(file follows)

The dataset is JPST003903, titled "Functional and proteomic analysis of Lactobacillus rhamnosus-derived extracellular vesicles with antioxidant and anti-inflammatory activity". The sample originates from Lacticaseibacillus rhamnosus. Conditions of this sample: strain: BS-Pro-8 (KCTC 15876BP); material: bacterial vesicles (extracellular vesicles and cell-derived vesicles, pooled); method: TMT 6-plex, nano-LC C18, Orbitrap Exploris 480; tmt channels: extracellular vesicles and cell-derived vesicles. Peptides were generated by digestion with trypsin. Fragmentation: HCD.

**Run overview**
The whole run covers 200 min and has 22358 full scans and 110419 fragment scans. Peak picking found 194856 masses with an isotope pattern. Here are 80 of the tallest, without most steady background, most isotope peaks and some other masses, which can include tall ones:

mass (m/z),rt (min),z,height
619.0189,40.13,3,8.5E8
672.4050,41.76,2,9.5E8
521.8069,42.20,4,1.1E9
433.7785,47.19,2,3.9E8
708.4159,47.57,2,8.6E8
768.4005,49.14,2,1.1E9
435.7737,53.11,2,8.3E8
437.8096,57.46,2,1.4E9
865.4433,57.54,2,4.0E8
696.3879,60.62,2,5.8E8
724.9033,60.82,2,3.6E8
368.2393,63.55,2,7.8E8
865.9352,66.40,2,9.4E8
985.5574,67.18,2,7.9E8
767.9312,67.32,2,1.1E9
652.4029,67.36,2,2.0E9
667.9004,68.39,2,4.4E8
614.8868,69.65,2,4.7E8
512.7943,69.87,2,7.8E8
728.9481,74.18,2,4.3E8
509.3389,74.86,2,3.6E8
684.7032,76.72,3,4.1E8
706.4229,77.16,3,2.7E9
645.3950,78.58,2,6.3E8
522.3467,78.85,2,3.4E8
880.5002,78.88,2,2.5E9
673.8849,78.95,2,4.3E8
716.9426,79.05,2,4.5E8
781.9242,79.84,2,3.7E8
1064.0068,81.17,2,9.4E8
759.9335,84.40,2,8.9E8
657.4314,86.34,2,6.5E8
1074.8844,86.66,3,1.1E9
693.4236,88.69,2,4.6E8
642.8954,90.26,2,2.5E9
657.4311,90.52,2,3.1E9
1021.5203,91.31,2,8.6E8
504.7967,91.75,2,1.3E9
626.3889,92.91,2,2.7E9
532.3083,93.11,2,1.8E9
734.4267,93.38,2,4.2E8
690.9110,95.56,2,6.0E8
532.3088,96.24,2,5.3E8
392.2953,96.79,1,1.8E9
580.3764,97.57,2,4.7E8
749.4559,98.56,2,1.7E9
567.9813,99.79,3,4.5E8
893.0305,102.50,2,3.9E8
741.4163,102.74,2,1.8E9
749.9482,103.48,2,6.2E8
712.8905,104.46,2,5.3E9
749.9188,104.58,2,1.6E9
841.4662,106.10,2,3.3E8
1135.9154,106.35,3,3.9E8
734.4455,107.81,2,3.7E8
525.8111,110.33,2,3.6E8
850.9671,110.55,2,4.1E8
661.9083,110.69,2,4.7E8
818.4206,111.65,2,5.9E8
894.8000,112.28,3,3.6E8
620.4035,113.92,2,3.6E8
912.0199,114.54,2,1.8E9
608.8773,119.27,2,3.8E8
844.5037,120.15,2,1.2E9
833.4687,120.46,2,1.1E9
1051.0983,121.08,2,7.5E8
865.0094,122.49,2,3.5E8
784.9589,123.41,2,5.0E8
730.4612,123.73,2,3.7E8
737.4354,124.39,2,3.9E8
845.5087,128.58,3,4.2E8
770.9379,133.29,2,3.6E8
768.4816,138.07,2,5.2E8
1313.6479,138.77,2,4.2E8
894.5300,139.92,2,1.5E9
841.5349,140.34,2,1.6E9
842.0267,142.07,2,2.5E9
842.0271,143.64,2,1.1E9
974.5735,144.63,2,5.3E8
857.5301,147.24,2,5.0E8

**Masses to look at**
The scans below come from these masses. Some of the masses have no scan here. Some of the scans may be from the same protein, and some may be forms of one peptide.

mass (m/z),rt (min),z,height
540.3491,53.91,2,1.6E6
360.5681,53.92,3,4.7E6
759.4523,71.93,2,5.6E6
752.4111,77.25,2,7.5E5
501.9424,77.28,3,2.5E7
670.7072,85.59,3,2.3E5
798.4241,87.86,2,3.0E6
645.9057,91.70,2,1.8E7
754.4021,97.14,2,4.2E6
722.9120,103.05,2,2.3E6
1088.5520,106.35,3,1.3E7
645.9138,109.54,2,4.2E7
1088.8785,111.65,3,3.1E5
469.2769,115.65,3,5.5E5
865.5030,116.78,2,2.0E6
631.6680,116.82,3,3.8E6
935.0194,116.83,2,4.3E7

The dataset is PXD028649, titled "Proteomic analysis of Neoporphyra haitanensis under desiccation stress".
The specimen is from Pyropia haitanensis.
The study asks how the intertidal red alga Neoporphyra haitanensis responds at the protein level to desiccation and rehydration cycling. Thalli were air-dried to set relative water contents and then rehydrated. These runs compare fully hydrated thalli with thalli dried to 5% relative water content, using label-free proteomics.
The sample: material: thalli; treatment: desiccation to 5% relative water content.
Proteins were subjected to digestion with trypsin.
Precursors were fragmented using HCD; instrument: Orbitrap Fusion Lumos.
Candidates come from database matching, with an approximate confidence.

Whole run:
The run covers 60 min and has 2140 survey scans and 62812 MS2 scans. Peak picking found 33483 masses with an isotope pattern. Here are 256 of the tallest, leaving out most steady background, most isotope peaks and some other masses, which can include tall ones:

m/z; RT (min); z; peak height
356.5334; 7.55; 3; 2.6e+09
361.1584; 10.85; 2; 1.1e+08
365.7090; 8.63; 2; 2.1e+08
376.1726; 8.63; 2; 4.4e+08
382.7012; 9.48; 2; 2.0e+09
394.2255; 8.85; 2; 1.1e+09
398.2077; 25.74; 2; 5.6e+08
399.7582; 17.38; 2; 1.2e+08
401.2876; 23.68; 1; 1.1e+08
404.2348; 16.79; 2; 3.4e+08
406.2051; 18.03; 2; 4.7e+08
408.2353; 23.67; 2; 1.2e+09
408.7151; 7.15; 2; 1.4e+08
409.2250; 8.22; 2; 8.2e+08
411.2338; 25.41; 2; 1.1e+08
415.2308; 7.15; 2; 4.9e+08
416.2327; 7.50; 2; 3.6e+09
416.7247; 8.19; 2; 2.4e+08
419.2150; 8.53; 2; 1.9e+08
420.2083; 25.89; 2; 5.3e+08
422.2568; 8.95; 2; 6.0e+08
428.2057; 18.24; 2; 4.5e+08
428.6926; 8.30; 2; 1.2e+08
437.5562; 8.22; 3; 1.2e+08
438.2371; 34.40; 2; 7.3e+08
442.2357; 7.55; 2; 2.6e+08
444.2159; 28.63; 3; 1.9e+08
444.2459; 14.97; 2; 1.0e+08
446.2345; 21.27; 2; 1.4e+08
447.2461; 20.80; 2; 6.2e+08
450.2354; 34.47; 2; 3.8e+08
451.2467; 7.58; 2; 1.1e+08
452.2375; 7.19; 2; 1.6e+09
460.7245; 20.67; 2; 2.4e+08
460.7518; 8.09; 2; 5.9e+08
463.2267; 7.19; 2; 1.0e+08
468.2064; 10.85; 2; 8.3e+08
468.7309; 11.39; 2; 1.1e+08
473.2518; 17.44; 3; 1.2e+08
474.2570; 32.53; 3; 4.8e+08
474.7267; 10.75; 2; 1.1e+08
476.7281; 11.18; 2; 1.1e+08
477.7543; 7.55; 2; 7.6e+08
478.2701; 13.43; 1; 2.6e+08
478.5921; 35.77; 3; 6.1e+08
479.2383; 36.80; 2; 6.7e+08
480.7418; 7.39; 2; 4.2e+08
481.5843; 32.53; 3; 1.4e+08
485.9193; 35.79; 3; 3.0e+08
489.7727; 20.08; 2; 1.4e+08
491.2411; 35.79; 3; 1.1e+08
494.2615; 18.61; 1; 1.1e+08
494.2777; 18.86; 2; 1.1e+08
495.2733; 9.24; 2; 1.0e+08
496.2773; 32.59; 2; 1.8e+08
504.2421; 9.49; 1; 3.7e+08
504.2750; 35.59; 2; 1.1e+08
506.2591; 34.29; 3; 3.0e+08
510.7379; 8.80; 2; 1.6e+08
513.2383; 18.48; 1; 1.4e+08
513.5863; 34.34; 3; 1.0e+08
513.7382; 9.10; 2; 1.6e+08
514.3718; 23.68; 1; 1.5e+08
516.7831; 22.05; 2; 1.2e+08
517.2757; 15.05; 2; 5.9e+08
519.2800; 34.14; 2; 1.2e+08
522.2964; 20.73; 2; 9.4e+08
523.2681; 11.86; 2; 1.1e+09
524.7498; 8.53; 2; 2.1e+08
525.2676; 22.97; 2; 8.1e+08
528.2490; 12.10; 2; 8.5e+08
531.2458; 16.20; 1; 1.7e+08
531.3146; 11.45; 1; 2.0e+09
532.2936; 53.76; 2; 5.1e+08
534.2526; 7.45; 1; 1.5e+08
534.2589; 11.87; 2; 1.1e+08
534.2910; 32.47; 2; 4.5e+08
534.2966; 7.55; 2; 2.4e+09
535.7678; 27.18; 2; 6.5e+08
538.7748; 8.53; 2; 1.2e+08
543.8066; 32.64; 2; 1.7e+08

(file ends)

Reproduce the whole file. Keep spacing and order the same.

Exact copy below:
The dataset is JPST003903, titled "Functional and proteomic analysis of Lactobacillus rhamnosus-derived extracellular vesicles with antioxidant and anti-inflammatory activity". The sample originates from Lacticaseibacillus rhamnosus. Conditions of this sample: strain: BS-Pro-8 (KCTC 15876BP); material: bacterial vesicles (extracellular vesicles and cell-derived vesicles, pooled); method: TMT 6-plex, nano-LC C18, Orbitrap Exploris 480; tmt channels: extracellular vesicles and cell-derived vesicles. Peptides were generated by digestion with trypsin. Fragmentation: HCD.

**Run overview**
The whole run covers 200 min and has 22358 full scans and 110419 fragment scans. Peak picking found 194856 masses with an isotope pattern. Here are 80 of the tallest, without most steady background, most isotope peaks and some other masses, which can include tall ones:

mass (m/z),rt (min),z,height
619.0189,40.13,3,8.5E8
672.4050,41.76,2,9.5E8
521.8069,42.20,4,1.1E9
433.7785,47.19,2,3.9E8
708.4159,47.57,2,8.6E8
768.4005,49.14,2,1.1E9
435.7737,53.11,2,8.3E8
437.8096,57.46,2,1.4E9
865.4433,57.54,2,4.0E8
696.3879,60.62,2,5.8E8
724.9033,60.82,2,3.6E8
368.2393,63.55,2,7.8E8
865.9352,66.40,2,9.4E8
985.5574,67.18,2,7.9E8
767.9312,67.32,2,1.1E9
652.4029,67.36,2,2.0E9
667.9004,68.39,2,4.4E8
614.8868,69.65,2,4.7E8
512.7943,69.87,2,7.8E8
728.9481,74.18,2,4.3E8
509.3389,74.86,2,3.6E8
684.7032,76.72,3,4.1E8
706.4229,77.16,3,2.7E9
645.3950,78.58,2,6.3E8
522.3467,78.85,2,3.4E8
880.5002,78.88,2,2.5E9
673.8849,78.95,2,4.3E8
716.9426,79.05,2,4.5E8
781.9242,79.84,2,3.7E8
1064.0068,81.17,2,9.4E8
759.9335,84.40,2,8.9E8
657.4314,86.34,2,6.5E8
1074.8844,86.66,3,1.1E9
693.4236,88.69,2,4.6E8
642.8954,90.26,2,2.5E9
657.4311,90.52,2,3.1E9
1021.5203,91.31,2,8.6E8
504.7967,91.75,2,1.3E9
626.3889,92.91,2,2.7E9
532.3083,93.11,2,1.8E9
734.4267,93.38,2,4.2E8
690.9110,95.56,2,6.0E8
532.3088,96.24,2,5.3E8
392.2953,96.79,1,1.8E9
580.3764,97.57,2,4.7E8
749.4559,98.56,2,1.7E9
567.9813,99.79,3,4.5E8
893.0305,102.50,2,3.9E8
741.4163,102.74,2,1.8E9
749.9482,103.48,2,6.2E8
712.8905,104.46,2,5.3E9
749.9188,104.58,2,1.6E9
841.4662,106.10,2,3.3E8
1135.9154,106.35,3,3.9E8
734.4455,107.81,2,3.7E8
525.8111,110.33,2,3.6E8
850.9671,110.55,2,4.1E8
661.9083,110.69,2,4.7E8
818.4206,111.65,2,5.9E8
894.8000,112.28,3,3.6E8
620.4035,113.92,2,3.6E8
912.0199,114.54,2,1.8E9
608.8773,119.27,2,3.8E8
844.5037,120.15,2,1.2E9
833.4687,120.46,2,1.1E9
1051.0983,121.08,2,7.5E8
865.0094,122.49,2,3.5E8
784.9589,123.41,2,5.0E8
730.4612,123.73,2,3.7E8
737.4354,124.39,2,3.9E8
845.5087,128.58,3,4.2E8
770.9379,133.29,2,3.6E8
768.4816,138.07,2,5.2E8
1313.6479,138.77,2,4.2E8
894.5300,139.92,2,1.5E9
841.5349,140.34,2,1.6E9
842.0267,142.07,2,2.5E9
842.0271,143.64,2,1.1E9
974.5735,144.63,2,5.3E8
857.5301,147.24,2,5.0E8

**Masses to look at**
The scans below come from these masses. Some of the masses have no scan here. Some of the scans may be from the same protein, and some may be forms of one peptide.

mass (m/z),rt (min),z,height
540.3491,53.91,2,1.6E6
360.5681,53.92,3,4.7E6
759.4523,71.93,2,5.6E6
752.4111,77.25,2,7.5E5
501.9424,77.28,3,2.5E7
670.7072,85.59,3,2.3E5
798.4241,87.86,2,3.0E6
645.9057,91.70,2,1.8E7
754.4021,97.14,2,4.2E6
722.9120,103.05,2,2.3E6
1088.5520,106.35,3,1.3E7
645.9138,109.54,2,4.2E7
1088.8785,111.65,3,3.1E5
469.2769,115.65,3,5.5E5
865.5030,116.78,2,2.0E6
631.6680,116.82,3,3.8E6
935.0194,116.83,2,4.3E7

The dataset is PXD028649, titled "Proteomic analysis of Neoporphyra haitanensis under desiccation stress".
The specimen is from Pyropia haitanensis.
The study asks how the intertidal red alga Neoporphyra haitanensis responds at the protein level to desiccation and rehydration cycling. Thalli were air-dried to set relative water contents and then rehydrated. These runs compare fully hydrated thalli with thalli dried to 5% relative water content, using label-free proteomics.
The sample: material: thalli; treatment: desiccation to 5% relative water content.
Proteins were subjected to digestion with trypsin.
Precursors were fragmented using HCD; instrument: Orbitrap Fusion Lumos.
Candidates come from database matching, with an approximate confidence.

Whole run:
The run covers 60 min and has 2140 survey scans and 62812 MS2 scans. Peak picking found 33483 masses with an isotope pattern. Here are 256 of the tallest, leaving out most steady background, most isotope peaks and some other masses, which can include tall ones:

m/z; RT (min); z; peak height
356.5334; 7.55; 3; 2.6e+09
361.1584; 10.85; 2; 1.1e+08
365.7090; 8.63; 2; 2.1e+08
376.1726; 8.63; 2; 4.4e+08
382.7012; 9.48; 2; 2.0e+09
394.2255; 8.85; 2; 1.1e+09
398.2077; 25.74; 2; 5.6e+08
399.7582; 17.38; 2; 1.2e+08
401.2876; 23.68; 1; 1.1e+08
404.2348; 16.79; 2; 3.4e+08
406.2051; 18.03; 2; 4.7e+08
408.2353; 23.67; 2; 1.2e+09
408.7151; 7.15; 2; 1.4e+08
409.2250; 8.22; 2; 8.2e+08
411.2338; 25.41; 2; 1.1e+08
415.2308; 7.15; 2; 4.9e+08
416.2327; 7.50; 2; 3.6e+09
416.7247; 8.19; 2; 2.4e+08
419.2150; 8.53; 2; 1.9e+08
420.2083; 25.89; 2; 5.3e+08
422.2568; 8.95; 2; 6.0e+08
428.2057; 18.24; 2; 4.5e+08
428.6926; 8.30; 2; 1.2e+08
437.5562; 8.22; 3; 1.2e+08
438.2371; 34.40; 2; 7.3e+08
442.2357; 7.55; 2; 2.6e+08
444.2159; 28.63; 3; 1.9e+08
444.2459; 14.97; 2; 1.0e+08
446.2345; 21.27; 2; 1.4e+08
447.2461; 20.80; 2; 6.2e+08
450.2354; 34.47; 2; 3.8e+08
451.2467; 7.58; 2; 1.1e+08
452.2375; 7.19; 2; 1.6e+09
460.7245; 20.67; 2; 2.4e+08
460.7518; 8.09; 2; 5.9e+08
463.2267; 7.19; 2; 1.0e+08
468.2064; 10.85; 2; 8.3e+08
468.7309; 11.39; 2; 1.1e+08
473.2518; 17.44; 3; 1.2e+08
474.2570; 32.53; 3; 4.8e+08
474.7267; 10.75; 2; 1.1e+08
476.7281; 11.18; 2; 1.1e+08
477.7543; 7.55; 2; 7.6e+08
478.2701; 13.43; 1; 2.6e+08
478.5921; 35.77; 3; 6.1e+08
479.2383; 36.80; 2; 6.7e+08
480.7418; 7.39; 2; 4.2e+08
481.5843; 32.53; 3; 1.4e+08
485.9193; 35.79; 3; 3.0e+08
489.7727; 20.08; 2; 1.4e+08
491.2411; 35.79; 3; 1.1e+08
494.2615; 18.61; 1; 1.1e+08
494.2777; 18.86; 2; 1.1e+08
495.2733; 9.24; 2; 1.0e+08
496.2773; 32.59; 2; 1.8e+08
504.2421; 9.49; 1; 3.7e+08
504.2750; 35.59; 2; 1.1e+08
506.2591; 34.29; 3; 3.0e+08
510.7379; 8.80; 2; 1.6e+08
513.2383; 18.48; 1; 1.4e+08
513.5863; 34.34; 3; 1.0e+08
513.7382; 9.10; 2; 1.6e+08
514.3718; 23.68; 1; 1.5e+08
516.7831; 22.05; 2; 1.2e+08
517.2757; 15.05; 2; 5.9e+08
519.2800; 34.14; 2; 1.2e+08
522.2964; 20.73; 2; 9.4e+08
523.2681; 11.86; 2; 1.1e+09
524.7498; 8.53; 2; 2.1e+08
525.2676; 22.97; 2; 8.1e+08
528.2490; 12.10; 2; 8.5e+08
531.2458; 16.20; 1; 1.7e+08
531.3146; 11.45; 1; 2.0e+09
532.2936; 53.76; 2; 5.1e+08
534.2526; 7.45; 1; 1.5e+08
534.2589; 11.87; 2; 1.1e+08
534.2910; 32.47; 2; 4.5e+08
534.2966; 7.55; 2; 2.4e+09
535.7678; 27.18; 2; 6.5e+08
538.7748; 8.53; 2; 1.2e+08
543.8066; 32.64; 2; 1.7e+08